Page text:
The subsequent resin jacketing is performed using a known polymer resin such as epoxy resin or phenol resin by a known method such as dipping, casting, molding, potting or powder painting.

INDUSTRIAL APPLICABILITY OF THE INVENTION

In the capacitor manufactured as such by the operation of forming a dielectric oxide film layer on the niobium sintered body or niobium alloy sintered body and then exposing the dielectric oxide film layer to a temperature of 100 to 1,400° C., the dielectric oxide film layer is stabilized and the change in capacitance due to application of DC bias is small, so that a highly reliable capacitor having a small LC value and high heat resistance can be obtained. Furthermore, when the capacitor of the present invention is used, a more compact capacitor product can be obtained as compared with conventional capacitors having the same capacitance.

The capacitor of the present invention having such characteristics is applicable to uses as a bypass capacitor or a coupling capacitor often used in analog circuit and digital circuit, and also to uses of conventional tantalum capacitor.

In general, such a capacitor is often used in an electronic circuit and when the capacitor of the present invention is used, the restriction on the arrangement of electronic parts or on the discharge of heat is reduced and a highly reliable electronic circuit can be housed in a narrower space.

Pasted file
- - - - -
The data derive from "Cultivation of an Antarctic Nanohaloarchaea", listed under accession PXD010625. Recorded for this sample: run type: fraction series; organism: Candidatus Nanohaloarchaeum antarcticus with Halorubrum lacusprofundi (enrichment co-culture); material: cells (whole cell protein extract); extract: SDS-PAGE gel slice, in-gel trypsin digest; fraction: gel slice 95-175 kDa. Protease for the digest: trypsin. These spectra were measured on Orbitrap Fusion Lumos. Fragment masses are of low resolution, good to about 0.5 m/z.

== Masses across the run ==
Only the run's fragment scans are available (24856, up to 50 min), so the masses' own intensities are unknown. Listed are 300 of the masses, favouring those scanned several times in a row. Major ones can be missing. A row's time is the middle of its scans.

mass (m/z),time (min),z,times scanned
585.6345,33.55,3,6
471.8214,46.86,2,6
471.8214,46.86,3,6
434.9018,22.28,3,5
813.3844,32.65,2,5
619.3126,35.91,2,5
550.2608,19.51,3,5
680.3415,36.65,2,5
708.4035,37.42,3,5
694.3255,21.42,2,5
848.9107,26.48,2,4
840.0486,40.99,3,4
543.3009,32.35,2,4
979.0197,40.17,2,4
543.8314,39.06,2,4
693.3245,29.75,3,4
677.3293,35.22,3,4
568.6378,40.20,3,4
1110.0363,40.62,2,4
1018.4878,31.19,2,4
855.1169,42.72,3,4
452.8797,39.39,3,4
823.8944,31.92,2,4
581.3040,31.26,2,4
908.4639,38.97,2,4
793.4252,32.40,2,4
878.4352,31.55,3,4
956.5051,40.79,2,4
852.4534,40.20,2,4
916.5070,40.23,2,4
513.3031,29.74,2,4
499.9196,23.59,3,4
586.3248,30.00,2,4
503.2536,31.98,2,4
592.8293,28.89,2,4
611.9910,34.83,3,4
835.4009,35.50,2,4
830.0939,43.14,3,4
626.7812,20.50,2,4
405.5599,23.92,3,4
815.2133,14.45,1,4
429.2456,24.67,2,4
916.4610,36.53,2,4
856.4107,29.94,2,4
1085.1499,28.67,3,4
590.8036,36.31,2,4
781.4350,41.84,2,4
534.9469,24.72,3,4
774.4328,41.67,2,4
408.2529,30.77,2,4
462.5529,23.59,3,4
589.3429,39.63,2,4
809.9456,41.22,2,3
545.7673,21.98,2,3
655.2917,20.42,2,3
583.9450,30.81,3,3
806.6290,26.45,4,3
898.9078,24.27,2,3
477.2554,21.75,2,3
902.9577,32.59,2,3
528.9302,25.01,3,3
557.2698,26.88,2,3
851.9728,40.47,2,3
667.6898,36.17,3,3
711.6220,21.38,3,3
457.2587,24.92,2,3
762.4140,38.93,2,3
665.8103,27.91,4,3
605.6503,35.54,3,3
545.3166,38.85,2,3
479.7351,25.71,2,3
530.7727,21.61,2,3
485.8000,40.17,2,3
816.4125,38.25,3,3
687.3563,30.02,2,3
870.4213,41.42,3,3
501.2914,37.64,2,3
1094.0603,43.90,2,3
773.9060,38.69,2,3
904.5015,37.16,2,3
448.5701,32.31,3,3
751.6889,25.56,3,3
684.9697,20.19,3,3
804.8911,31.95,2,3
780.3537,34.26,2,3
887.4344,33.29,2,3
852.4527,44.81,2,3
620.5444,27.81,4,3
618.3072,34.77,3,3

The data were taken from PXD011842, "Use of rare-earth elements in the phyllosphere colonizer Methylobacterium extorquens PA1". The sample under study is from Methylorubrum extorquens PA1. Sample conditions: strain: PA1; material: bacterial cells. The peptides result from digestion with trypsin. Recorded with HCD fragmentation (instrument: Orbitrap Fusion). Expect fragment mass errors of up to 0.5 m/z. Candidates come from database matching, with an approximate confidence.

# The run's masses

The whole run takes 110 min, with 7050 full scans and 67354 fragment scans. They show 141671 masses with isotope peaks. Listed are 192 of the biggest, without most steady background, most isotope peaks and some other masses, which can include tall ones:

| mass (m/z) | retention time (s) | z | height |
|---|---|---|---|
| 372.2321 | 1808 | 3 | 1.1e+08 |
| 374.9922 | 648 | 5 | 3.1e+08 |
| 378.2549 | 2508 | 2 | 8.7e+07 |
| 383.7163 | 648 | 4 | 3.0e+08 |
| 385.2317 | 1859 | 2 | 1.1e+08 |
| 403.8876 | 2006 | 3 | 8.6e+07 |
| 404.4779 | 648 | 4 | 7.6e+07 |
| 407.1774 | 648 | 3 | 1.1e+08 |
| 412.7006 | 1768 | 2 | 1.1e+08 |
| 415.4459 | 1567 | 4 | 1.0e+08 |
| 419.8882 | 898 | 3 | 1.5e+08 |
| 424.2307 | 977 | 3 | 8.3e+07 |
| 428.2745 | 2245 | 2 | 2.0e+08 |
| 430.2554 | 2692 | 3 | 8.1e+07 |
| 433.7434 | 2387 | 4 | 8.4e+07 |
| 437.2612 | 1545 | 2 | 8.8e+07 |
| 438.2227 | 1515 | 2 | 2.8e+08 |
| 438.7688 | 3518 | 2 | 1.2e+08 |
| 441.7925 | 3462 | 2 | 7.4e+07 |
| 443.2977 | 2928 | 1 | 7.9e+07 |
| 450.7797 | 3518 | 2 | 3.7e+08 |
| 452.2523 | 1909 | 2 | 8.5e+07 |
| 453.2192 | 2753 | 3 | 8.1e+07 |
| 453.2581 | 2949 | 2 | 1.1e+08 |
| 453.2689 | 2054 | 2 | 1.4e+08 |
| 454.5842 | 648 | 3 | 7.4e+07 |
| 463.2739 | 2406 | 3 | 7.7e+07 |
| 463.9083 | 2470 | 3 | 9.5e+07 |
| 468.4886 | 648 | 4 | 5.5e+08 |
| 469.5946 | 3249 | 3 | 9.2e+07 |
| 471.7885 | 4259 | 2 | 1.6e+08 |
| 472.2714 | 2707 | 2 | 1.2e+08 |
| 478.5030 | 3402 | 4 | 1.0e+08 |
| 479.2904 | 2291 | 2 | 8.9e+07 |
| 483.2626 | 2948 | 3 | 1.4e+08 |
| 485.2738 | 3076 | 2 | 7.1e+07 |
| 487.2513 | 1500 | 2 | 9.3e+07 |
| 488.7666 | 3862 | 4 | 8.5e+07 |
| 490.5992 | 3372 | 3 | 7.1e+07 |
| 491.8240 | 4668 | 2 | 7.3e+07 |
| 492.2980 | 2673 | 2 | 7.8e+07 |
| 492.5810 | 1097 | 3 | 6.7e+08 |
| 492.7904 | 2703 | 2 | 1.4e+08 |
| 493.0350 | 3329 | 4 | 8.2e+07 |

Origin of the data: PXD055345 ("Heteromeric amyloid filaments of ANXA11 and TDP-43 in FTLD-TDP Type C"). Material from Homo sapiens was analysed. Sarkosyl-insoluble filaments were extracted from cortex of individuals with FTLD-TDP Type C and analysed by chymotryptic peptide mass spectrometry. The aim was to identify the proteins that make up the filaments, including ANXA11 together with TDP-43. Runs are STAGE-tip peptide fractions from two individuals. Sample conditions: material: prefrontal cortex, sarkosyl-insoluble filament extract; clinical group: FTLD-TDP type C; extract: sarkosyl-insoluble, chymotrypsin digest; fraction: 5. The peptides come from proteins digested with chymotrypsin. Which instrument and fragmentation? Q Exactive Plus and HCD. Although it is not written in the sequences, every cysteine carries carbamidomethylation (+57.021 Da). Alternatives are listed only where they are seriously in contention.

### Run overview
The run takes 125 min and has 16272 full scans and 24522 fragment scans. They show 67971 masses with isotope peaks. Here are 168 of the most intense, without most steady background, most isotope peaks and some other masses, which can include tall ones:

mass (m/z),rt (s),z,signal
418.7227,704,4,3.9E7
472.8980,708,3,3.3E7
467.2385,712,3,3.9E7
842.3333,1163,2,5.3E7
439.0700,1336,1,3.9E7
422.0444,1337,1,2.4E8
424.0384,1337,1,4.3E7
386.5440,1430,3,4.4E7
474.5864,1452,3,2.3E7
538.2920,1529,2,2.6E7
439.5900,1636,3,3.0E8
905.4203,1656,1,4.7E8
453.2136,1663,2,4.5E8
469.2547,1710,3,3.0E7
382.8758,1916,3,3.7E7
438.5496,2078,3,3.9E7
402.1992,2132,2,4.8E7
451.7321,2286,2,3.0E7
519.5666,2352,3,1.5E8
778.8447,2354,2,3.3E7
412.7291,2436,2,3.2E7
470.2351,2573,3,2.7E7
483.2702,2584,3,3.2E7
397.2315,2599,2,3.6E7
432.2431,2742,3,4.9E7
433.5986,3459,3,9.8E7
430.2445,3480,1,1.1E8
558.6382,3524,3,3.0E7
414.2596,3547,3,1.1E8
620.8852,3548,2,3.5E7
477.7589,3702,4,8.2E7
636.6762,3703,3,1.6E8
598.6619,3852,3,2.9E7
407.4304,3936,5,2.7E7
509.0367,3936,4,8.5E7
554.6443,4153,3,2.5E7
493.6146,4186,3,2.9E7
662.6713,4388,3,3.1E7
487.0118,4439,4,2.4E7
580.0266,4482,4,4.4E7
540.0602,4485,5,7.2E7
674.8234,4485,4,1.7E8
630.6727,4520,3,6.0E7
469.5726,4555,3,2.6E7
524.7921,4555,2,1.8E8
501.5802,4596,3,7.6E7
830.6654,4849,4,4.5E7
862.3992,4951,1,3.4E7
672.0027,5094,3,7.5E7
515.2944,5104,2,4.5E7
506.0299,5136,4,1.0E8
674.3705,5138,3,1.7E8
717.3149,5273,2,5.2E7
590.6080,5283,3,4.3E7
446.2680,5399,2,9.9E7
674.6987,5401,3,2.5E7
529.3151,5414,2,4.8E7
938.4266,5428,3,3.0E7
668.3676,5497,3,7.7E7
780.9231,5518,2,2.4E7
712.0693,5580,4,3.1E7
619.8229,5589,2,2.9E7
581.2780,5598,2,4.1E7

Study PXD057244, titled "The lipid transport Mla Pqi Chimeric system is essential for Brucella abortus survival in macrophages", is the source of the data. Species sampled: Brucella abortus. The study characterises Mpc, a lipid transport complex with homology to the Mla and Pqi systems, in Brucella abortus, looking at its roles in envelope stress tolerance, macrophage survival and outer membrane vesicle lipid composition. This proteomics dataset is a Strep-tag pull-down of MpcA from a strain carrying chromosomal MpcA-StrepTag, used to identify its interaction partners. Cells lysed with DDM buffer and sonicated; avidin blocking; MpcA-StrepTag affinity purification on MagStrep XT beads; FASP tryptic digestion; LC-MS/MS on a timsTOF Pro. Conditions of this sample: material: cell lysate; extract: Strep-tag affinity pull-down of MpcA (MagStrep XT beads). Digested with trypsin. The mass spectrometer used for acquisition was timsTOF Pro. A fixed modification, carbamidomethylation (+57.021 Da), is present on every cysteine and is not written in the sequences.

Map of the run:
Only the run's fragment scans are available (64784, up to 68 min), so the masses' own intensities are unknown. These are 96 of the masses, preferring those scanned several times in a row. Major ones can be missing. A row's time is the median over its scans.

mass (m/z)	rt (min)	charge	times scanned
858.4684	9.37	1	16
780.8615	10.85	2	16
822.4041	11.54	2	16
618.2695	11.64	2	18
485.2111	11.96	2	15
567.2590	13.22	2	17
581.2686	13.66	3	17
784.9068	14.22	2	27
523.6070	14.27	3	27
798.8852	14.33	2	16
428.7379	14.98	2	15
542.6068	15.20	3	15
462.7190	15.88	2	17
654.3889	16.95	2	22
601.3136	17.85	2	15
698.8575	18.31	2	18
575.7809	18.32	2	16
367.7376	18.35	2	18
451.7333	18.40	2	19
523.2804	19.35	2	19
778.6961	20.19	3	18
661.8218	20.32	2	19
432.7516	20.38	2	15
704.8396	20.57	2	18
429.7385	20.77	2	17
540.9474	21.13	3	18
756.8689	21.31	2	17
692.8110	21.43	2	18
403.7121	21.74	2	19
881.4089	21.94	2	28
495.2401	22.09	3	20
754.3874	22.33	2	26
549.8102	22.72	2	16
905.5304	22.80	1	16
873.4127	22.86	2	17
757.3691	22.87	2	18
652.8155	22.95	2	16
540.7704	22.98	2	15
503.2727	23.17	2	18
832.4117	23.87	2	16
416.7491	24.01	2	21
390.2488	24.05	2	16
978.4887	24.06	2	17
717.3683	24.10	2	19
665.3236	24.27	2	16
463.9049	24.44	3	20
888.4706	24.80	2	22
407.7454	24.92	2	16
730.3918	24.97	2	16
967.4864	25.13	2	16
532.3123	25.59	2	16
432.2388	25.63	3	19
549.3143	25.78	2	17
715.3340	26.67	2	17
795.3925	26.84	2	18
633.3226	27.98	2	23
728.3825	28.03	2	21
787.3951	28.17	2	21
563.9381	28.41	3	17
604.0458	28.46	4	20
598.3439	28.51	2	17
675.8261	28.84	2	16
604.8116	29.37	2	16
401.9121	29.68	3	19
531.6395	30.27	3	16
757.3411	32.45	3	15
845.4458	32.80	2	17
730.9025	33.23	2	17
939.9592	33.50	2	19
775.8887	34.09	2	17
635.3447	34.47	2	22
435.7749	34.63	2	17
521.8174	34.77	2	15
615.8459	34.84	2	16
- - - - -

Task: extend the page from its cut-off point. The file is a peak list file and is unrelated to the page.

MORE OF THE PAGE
Furthermore, when the capacitor of the present invention is used, a more compact electronic instrument having higher reliability can be obtained, for example, computer, computer peripheral equipment such as PC card, mobile instrument such as portable telephone, home appliance, car instrument, artificial satellite and communication equipment.

BEST MODE FOR CARRYING OUT THE INVENTION

The present invention is described in greater detail below by referring to Examples, however, the present invention is not limited to these Examples.

In each Example, the capacitance and leakage current value of a capacitor worked into a chip were measured by the following methods.

(1) Measurement of Capacitance of Capacitor

At room temperature, an LCR meter manufactured by Hewlett-Packard Company (Precision LCR Meter Model HP4284A) was connected between terminals of the manufactured chip and the capacitance when a DC bias of 1.5 V was applied at 120 Hz was used as the capacitance of a capacitor worked into a chip. For more clearly show the improvement in the performance against application of DC bias, the rate of change in CV as represented by the following formula was designated as a “CV residual ratio”.
CV residual ratio (%)=(CV value when DC bias of 1.5 V is applied/CV value when DC bias is not applied)×100
(2) Measurement of Leakage Current of Capacitor